Visual Basic 6.0 Guide
Variables - Working With Data

What Is A Variable?

When your program runs, the data that it uses is stored in main memory (RAM). The programmer makes up a name (a variable) to identify where this information is stored. The value we give to a variable can vary depending on how we write our program.

Data Types

When we use variables, we need to think about the type of data that we want to store. In Visual Basic, we will need to use the following data types.

Data TypeWhat Is StoredPossible ValuesStorage
IntegerWhole Numbers-32768 to +327672
LongWhole Numbers-2biilion to + 2billion (approx)4
SingleDecimal NumbersVery small to Very Large4
CurrencyMonetary values (Up to 4dp)Very large range of numbers8
StringOne or more charactersAny characters1 per char
DateDates and timeDates and times8
BooleanTrue or falseTrue, False2

You will notice that a different data types require different amounts of storage space. This is because Visual Basic stores each data type in a different way.

Declaring A Variable

To declare a variable you must tell Visual Basic what you want to call it and what type of data you want to store. You use the keywords Dim and As to declare a variable.

For example.

Dim intNumber As Integer
Dim curPayementAmount As Currency
Dim dtPayemnt As Date

Try to use meaningful names for your variables. The variable declarations above use a prefix of 2 or 3 letters to show the data type. You cannot use spaces in the names of variables.

Using Variables In Your Code

1. Start a new project and get to the code window by clicking on View Code on the menu.

2. You should see the word General in the dropdown box in the top left of the code window.

3. Type the following variable declarations.

Dim intFirstNumber As Integer
Dim intSecondNumber As Integer
Dim intTotal as Integer

4. Return to the form and double click on the Form to get tot the form's Load event code. Type in the following lines.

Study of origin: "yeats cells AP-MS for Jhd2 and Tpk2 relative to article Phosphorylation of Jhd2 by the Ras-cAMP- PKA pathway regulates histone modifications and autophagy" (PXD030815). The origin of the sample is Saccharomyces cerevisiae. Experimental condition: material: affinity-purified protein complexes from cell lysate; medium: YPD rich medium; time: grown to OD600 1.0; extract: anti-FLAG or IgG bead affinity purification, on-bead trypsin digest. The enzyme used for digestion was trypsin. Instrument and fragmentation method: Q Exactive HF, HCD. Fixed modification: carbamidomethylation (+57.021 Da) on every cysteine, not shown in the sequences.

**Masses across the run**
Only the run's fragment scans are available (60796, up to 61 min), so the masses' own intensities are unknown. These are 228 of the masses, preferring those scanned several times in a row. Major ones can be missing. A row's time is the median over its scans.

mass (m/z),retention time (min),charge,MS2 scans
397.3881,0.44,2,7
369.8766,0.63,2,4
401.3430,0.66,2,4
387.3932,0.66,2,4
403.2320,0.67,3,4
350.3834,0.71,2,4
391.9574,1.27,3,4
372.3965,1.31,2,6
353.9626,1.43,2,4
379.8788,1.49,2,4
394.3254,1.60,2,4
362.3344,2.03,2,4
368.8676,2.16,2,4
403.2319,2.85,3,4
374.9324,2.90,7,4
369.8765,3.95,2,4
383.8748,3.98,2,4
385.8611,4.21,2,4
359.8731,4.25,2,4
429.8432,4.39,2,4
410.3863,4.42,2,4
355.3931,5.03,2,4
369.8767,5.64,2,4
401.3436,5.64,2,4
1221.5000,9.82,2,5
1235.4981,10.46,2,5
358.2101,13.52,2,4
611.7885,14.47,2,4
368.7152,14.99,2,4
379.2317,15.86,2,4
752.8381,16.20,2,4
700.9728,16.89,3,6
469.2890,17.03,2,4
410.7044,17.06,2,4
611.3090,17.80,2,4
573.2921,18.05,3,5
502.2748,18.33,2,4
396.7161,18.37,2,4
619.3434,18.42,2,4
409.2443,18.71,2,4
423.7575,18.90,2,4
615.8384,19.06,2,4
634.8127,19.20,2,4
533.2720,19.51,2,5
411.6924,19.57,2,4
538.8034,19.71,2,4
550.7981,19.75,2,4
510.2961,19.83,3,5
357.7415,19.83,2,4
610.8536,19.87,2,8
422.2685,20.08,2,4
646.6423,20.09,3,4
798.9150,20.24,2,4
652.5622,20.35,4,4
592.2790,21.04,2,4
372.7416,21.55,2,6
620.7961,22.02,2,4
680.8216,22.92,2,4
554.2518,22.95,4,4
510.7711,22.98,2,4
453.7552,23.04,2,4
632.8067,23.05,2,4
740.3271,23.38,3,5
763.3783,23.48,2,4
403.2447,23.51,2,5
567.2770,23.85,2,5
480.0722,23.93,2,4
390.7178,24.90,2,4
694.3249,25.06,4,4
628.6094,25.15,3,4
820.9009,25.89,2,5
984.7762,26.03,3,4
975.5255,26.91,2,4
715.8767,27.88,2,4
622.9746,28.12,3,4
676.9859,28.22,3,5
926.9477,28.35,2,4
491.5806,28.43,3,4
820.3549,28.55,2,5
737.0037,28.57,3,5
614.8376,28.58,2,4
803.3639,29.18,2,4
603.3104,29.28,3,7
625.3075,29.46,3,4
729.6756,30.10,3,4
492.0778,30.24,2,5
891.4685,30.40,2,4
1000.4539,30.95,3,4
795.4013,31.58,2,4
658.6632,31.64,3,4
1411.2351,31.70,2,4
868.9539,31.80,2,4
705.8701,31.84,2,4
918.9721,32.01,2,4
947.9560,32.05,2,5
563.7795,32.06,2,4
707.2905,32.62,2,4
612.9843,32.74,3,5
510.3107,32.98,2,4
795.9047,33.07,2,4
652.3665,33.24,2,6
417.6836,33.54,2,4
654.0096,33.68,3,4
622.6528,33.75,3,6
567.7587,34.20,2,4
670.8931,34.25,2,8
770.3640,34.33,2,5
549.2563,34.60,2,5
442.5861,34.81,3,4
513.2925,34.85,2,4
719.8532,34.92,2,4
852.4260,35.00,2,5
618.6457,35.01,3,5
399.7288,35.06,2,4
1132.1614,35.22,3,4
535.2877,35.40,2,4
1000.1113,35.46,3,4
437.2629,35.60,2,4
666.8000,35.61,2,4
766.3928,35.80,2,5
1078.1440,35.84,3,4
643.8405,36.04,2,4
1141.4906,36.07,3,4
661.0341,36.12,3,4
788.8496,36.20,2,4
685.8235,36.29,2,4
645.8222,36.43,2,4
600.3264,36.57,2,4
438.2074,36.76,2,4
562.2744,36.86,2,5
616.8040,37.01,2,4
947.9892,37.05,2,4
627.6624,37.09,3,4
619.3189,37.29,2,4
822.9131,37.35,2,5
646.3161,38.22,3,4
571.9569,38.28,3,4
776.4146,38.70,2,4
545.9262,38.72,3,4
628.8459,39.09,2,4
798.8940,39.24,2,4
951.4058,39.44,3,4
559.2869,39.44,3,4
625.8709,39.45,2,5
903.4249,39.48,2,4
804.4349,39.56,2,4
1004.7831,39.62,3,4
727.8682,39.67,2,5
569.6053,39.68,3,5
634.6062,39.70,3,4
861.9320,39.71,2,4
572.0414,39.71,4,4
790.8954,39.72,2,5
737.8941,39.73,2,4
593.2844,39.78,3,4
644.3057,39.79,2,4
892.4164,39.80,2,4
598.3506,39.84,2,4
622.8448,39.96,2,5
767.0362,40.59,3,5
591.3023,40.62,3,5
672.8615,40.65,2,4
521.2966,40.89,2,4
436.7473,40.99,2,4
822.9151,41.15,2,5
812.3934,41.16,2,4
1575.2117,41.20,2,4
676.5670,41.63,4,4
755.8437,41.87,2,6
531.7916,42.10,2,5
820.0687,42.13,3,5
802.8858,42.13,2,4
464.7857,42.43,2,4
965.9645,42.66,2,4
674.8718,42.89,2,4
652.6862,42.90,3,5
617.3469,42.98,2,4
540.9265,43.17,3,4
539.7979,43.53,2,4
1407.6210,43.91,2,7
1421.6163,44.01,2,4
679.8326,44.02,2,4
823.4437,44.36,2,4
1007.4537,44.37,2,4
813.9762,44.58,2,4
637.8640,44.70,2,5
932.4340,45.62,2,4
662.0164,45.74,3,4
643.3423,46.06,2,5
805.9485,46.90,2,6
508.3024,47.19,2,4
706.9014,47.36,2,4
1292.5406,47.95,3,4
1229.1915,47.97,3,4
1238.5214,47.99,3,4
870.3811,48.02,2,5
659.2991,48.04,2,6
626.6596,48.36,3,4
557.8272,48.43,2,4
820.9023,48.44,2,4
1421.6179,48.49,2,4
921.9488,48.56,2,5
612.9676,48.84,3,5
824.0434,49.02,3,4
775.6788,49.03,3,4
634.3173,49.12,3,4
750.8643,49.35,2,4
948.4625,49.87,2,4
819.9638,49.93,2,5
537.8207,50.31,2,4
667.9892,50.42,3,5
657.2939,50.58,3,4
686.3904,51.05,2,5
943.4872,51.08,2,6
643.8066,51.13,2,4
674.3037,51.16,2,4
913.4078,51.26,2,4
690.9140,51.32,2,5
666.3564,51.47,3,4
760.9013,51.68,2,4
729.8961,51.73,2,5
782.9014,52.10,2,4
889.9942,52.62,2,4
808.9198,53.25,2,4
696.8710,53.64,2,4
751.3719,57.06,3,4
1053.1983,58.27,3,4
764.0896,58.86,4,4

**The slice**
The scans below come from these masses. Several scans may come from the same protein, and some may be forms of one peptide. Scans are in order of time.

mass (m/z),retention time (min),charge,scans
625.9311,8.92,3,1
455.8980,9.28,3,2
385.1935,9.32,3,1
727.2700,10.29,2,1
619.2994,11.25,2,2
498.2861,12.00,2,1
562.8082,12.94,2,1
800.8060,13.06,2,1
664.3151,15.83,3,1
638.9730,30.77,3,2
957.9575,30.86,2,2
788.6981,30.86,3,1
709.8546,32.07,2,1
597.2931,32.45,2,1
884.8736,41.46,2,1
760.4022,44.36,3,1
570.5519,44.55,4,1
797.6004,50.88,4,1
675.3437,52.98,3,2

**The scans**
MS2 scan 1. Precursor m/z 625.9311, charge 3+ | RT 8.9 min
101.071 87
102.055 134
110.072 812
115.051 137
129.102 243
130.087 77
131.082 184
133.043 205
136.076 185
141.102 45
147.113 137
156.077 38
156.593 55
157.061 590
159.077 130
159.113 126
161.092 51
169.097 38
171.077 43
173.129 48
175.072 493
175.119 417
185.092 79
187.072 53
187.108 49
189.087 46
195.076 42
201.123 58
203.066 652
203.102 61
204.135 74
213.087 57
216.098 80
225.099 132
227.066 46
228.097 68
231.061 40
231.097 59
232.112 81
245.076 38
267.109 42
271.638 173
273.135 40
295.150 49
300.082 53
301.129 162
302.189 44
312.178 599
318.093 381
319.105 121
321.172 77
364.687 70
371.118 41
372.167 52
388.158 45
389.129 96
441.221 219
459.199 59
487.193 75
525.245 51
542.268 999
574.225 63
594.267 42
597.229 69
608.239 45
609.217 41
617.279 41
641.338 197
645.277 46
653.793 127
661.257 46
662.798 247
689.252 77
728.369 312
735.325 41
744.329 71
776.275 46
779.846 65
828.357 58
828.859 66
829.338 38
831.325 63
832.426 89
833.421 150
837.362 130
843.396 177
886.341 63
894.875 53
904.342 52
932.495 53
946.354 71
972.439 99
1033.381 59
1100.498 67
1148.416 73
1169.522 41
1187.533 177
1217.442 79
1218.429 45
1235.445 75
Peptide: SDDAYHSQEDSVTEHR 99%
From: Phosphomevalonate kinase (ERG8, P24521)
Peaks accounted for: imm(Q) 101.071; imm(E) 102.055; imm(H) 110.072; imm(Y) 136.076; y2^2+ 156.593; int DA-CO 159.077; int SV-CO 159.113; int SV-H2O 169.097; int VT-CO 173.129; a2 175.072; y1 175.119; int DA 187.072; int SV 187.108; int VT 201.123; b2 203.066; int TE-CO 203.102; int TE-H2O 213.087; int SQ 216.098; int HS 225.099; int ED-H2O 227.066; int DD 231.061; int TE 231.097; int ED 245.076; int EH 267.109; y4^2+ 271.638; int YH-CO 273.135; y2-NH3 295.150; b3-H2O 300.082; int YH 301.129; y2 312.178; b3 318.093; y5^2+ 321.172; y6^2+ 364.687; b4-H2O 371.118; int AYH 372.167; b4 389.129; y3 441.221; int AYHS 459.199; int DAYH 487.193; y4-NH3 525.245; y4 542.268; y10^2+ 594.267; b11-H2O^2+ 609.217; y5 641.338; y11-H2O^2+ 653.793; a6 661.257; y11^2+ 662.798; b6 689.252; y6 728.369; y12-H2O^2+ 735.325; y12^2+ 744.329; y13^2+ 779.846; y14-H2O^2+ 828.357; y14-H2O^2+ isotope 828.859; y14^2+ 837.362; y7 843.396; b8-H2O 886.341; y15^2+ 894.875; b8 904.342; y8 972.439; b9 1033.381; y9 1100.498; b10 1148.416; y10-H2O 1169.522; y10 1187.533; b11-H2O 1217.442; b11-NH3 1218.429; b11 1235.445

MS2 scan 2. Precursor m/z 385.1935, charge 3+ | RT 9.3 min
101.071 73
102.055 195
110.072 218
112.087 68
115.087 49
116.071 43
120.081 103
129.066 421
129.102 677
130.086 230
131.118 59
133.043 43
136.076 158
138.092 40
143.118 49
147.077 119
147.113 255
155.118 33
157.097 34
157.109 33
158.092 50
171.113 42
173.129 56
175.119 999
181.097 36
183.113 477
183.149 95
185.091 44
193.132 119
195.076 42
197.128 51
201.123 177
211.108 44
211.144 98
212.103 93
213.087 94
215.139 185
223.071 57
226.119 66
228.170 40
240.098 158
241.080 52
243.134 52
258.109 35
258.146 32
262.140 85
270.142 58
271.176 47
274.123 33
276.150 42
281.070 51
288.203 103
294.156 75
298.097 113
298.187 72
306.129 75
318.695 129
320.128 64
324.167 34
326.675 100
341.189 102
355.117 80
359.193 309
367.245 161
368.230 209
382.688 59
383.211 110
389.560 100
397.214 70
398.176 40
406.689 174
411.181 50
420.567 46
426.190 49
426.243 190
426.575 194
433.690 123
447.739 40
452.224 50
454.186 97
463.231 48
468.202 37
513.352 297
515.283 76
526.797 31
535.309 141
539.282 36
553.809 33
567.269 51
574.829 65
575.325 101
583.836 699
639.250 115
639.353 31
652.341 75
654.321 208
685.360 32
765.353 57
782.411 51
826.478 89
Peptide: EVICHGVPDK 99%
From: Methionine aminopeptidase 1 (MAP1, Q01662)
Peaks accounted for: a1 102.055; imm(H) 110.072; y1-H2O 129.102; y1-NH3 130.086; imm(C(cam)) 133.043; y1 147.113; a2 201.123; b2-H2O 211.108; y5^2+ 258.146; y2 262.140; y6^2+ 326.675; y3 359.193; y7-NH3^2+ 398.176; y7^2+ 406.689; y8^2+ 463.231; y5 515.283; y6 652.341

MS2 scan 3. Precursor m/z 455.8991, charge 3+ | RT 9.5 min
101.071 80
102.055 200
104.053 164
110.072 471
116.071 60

Private Sub Form_Load()
intFirstNumber = InputBox("Enter your first number")
intSecondNumber = InputBox("Enter your second number")
intTotal = intFirstNumnber + intSecondNumber
Print "The total is ", intTotal
End Sub

5. Save your work and test your program. Remember that there is a limit on the size of the Integer data type. Try typing in a six digit number into the one of the boxes. You should get an error like this.

error image

How would you change the program if you needed to add larger numbers together?

Variable Scope

The scope of a variable indicates which parts of the program can use it. There are 2 types of scope, Global and Local.

Global variables are declared at the top of the form in the General section. Global variables can be used in any part of the form.

Local variables are declared inside a procedure like the form's load event. Local variables can only be used inside the procedure where they have been declared.

1. Open a new project and place a command button named cmdOK on the form. Click on View Code and type the following in the General section of the form. This will be a global variable.

Dim strSurname As String

2. Type the following in the form's Load Event.

Private Sub Form_Load()
strSurname = "Green"
Form1.Print "The global variable stores "; strSurname
End Sub

3. Double click the command button to bring up its event procedure. Type in the following.

Private Sub cmdOK_Click()
Dim strSurname As String
strSurname = "Brown"
Form1.Print "The local variable stores "; strSurname
End Sub

4. Run the program. The variable strSurname means something different to the program when the OK button is clicked. When the form is loaded, the global variable is used.